By MATTHEW STEVENS
For a coach with a 12-10 overall record, Dan Mullen knows first-hand that his program can effectively get back to business after a disappointing loss.
They had just forgotten for a month and a half.
“I think our guys responded well to the challenge (in practice Sunday), the Bulldogs second-year head coach said. “We got used to winning around here.”
Over the last six weeks, Mississippi State (7-3, 3-3 in Southeastern Conference) has learned how to deal with success and one could argue they’ve dealt with that well after wins over Georgia and Florida during a winning streak that started on Sept. 25.
“Since I’ve been the head coach, we’ve always had to respond off tough situations,” Mullen said. “How we’ve been able to respond in the past to this– we won six in a row and we have to have the same sort of approach to this.”
When asked Monday what the recipe for success is for Mississippi State (who sits as a 3.5-point home underdog this week) to win in the SEC, Mullen referenced the turnover ratio as the major difference. The Bulldogs are plus-11 in its seven wins during the 2010 season but are minus-4 in three losses to Auburn, LSU and Alabama.
“When you look at our stats and the differences in our wins and losses – our turnovers – our ability to run the ball and control the tempo of the game, that’s been the difference,” Mullen said. “We have to be able to play our game at our tempo for us to be successful.”
Alabama got 179 yards on three consecutive scoring plays to turn a 6-3 Crimson Tide lead into a snowball effect that caused a 21-point deficit for the road Bulldogs.
“It was good for 29 (plays), three of horror and then back to 29 more of good,” Mississippi State defensive coordinator Manny Diaz said. “To use the basketball analogy, you want somebody to beat you left-handed but we gave them three left-handed layups. The kids are disappointed because they knew it ruined an otherwise very strong performance but that’s defense.”
The problem for a defense susceptible to the big play is the Bulldogs will be facing an Arkansas offense that will come into Davis-Wade Stadium as the conference’s best passing offense accounting for 46.5 points per game and 510 yards per game.
“I know our players are excited about the week,” Arkansas head coach Bobby Petrino said. “We will be focused, and we have to do a good job in our preparation, in our practice, and get ready to go on the road and play another very good football team.”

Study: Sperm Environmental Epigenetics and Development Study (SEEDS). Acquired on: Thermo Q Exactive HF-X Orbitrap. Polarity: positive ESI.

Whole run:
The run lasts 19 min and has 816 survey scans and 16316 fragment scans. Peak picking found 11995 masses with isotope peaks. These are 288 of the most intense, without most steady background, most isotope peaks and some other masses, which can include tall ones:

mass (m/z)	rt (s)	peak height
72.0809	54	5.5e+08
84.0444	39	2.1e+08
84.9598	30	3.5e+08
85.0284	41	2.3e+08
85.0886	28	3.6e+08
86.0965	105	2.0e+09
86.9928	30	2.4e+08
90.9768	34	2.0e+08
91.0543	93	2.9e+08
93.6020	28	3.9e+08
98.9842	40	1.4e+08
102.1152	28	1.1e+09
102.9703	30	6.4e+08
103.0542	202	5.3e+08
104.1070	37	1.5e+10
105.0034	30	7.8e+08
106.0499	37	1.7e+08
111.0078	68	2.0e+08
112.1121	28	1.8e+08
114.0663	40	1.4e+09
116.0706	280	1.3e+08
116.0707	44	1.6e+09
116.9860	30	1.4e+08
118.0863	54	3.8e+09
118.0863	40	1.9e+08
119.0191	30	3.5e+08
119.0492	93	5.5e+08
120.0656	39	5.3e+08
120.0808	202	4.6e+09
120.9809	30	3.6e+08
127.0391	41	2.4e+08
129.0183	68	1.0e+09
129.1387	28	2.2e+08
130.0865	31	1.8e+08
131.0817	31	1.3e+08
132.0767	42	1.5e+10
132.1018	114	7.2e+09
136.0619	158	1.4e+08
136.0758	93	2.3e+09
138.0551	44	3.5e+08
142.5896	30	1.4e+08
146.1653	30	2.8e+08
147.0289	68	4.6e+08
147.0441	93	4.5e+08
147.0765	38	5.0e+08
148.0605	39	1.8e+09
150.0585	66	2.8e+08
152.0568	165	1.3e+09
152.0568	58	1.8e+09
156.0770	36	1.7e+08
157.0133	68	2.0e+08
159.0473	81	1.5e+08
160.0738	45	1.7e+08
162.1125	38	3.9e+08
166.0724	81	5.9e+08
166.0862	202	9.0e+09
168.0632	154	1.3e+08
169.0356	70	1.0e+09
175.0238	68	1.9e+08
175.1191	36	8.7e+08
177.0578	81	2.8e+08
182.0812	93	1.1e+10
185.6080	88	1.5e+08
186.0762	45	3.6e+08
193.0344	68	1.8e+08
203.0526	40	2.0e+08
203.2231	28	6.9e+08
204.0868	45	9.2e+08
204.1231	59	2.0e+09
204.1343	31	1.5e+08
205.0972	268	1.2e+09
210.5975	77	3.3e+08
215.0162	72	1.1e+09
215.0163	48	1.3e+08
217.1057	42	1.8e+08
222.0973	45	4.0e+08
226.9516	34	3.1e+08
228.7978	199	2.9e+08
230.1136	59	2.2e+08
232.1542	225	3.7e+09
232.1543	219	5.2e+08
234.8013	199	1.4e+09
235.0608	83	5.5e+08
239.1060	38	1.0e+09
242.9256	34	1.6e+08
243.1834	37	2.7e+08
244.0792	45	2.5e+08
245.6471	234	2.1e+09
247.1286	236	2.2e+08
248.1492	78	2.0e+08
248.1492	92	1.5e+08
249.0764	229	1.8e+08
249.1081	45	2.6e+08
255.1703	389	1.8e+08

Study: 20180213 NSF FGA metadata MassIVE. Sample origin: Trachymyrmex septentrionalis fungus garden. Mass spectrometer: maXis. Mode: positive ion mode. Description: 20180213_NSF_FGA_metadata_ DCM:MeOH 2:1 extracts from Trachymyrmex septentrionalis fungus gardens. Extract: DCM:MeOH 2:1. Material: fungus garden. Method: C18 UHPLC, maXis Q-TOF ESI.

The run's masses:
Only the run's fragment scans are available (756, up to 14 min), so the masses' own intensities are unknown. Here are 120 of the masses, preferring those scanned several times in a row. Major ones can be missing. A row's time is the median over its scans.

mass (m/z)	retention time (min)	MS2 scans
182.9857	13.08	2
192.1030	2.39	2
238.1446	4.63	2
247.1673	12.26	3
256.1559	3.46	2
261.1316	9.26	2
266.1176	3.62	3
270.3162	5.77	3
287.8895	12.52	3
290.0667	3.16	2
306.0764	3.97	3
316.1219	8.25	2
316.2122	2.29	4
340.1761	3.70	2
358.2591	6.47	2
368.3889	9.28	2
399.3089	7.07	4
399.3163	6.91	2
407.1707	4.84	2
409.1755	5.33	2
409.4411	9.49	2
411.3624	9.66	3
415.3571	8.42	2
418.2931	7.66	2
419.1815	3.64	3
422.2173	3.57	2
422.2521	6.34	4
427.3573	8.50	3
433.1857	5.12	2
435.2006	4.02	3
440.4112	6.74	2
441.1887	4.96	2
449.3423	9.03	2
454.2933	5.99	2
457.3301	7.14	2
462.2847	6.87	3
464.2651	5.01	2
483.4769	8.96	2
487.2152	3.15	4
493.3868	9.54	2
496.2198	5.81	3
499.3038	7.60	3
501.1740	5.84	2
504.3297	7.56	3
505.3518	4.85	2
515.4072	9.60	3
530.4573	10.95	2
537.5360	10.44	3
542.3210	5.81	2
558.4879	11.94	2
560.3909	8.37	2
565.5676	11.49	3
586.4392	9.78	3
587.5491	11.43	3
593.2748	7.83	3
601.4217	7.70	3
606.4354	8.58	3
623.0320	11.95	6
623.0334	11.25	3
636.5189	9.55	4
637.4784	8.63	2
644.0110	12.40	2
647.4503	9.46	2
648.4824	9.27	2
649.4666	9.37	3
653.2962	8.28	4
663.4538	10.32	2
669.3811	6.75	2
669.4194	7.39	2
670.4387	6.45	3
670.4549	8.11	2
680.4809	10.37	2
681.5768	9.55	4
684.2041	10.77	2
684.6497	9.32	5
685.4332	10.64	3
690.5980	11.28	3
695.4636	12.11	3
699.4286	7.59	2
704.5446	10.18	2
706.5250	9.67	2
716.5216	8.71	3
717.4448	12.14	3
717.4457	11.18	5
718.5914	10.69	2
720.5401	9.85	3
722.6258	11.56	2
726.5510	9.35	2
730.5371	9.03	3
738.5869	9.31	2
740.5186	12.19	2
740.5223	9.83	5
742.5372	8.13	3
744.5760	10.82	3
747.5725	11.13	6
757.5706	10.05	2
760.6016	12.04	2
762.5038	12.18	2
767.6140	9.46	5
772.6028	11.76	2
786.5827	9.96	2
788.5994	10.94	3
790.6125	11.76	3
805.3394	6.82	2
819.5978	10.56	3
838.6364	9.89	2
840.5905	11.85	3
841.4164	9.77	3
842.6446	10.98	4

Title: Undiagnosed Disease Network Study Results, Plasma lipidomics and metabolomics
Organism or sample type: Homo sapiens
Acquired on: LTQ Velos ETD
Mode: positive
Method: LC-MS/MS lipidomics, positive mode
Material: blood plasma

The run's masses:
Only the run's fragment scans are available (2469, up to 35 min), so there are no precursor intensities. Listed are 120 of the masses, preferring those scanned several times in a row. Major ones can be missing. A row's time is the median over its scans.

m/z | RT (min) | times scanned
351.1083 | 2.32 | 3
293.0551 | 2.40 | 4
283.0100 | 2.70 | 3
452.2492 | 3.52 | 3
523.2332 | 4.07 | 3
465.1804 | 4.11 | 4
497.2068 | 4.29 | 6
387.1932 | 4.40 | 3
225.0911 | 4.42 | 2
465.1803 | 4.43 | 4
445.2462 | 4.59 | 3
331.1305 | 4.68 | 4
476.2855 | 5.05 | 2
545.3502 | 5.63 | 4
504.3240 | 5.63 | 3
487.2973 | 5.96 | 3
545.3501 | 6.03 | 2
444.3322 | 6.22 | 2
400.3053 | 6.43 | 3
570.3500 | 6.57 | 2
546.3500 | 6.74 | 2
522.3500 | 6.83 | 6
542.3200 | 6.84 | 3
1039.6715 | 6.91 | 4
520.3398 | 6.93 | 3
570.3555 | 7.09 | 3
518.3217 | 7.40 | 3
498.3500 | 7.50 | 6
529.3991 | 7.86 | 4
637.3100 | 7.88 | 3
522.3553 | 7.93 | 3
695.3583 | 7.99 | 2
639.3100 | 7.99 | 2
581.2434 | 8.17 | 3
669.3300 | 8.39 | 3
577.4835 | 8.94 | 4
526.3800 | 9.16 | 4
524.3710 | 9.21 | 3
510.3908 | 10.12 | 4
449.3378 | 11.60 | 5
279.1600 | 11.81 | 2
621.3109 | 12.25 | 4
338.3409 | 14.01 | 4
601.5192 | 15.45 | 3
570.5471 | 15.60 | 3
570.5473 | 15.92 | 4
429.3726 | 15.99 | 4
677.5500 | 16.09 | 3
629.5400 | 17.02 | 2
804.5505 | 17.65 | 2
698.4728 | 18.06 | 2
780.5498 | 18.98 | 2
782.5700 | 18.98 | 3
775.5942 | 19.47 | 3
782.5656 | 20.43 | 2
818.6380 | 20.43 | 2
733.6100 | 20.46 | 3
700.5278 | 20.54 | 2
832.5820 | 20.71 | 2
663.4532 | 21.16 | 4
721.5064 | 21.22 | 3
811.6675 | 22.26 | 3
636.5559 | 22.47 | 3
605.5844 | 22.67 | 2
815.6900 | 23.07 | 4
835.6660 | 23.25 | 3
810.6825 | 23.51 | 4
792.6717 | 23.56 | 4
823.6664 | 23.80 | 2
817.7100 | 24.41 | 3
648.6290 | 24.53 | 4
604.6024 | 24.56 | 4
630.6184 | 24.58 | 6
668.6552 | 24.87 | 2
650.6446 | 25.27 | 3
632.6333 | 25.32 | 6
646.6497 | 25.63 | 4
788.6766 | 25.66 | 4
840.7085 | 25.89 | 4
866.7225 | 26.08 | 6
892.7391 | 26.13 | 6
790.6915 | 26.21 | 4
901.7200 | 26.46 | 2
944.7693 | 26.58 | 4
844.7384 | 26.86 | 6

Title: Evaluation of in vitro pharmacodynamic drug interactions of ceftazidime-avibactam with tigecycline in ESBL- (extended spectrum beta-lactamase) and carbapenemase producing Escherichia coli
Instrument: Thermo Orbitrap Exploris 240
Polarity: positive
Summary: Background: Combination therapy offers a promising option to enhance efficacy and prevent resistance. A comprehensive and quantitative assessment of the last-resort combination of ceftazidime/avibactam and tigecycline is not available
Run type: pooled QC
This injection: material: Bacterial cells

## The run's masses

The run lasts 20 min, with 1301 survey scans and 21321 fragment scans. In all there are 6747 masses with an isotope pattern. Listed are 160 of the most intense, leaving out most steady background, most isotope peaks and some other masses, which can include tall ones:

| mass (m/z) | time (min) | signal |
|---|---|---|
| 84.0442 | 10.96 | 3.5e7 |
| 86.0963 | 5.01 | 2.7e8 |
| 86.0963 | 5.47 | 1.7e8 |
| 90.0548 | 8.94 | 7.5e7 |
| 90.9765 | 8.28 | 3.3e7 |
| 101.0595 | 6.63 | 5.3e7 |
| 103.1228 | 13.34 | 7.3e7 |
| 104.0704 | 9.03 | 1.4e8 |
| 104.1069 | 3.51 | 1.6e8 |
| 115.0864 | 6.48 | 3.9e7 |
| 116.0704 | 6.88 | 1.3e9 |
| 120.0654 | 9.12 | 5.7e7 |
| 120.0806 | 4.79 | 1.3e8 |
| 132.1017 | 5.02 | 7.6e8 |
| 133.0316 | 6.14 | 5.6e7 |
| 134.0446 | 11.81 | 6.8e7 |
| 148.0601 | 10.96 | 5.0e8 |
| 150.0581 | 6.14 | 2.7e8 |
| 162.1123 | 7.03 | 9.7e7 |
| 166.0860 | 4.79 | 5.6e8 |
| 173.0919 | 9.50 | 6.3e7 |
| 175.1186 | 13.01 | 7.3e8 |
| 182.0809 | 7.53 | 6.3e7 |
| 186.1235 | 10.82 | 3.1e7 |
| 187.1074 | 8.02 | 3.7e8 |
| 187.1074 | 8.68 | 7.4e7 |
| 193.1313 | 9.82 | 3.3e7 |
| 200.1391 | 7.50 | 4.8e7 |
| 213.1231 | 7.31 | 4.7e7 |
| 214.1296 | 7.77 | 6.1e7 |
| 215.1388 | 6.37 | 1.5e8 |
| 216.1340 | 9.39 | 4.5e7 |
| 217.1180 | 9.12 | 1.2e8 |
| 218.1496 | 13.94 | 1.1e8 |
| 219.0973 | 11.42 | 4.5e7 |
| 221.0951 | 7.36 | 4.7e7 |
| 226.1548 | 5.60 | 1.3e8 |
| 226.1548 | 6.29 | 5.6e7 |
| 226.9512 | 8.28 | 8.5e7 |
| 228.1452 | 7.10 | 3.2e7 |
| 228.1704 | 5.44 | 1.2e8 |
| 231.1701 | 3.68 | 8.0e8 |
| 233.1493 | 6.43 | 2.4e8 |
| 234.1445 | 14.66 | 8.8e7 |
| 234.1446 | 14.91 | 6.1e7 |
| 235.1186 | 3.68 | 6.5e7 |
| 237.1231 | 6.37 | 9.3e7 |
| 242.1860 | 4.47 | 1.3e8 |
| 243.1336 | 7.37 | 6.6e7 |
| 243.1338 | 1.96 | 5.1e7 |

A way to slow down the Razorbacks offense is to keep them off the field by grinding out yards with the third-best rushing offense in the Southeastern Conference.
State has out rushed its opponents in each of its seven wins and has failed to do so in its three losses while subsequently losing the time of possession game.
“We feel comfortable throwing the football – don’t misunderstand me now – but to win football games, our plan has been laid out by coach Mullen,” MSU offensive coordinator Les Koenning said. “Obviously as the game goes along – things change but controlling the football on the ground is our identity.”
Kendrick Cook to wear No. 36 this Saturday
Mississippi State announced Monday that senior tight end Kendrick Cook will wear No. 36 this Saturday (6 p.m., ESPN) in honor of fallen teammate Nick Bell.
State players will have a patch on their jerseys for the rest of the 2010 season and a selected MSU player in each game will be wearing Bell's jersey number in each of the Bulldogs remaining contests.
Bell, 20, passed away at the University of Alabama-Birmingham Hospital last week after undergoing emergency surgery when a form of skin cancer had metastasized through his body.
Senior defensive back Charles Mitchell wore number 36 last weekend against Alabama to start the 2010 tradition and now the second person to speak at Bell's memorial service will have the opportunity in the final home game of his career.
“That is something that takes more strength than you’ll ever get in the weight room and as a coach you always watch how a guy will respond to that,” Diaz said. “I’m proud of a guy that has the mental strength and is willing to send a message like that.”
Cook was a fraternity brother of Bell’s while the pair played at Mississippi State and led the crowd in a standing ovation during his speech at Bell’s memorial service.
“We all now see Nick's life on Earth was to show us – we don’t have long,” Cook said. “Our time and God’s time aren’t the same. The challenge is (if) you have a dream, go get it.”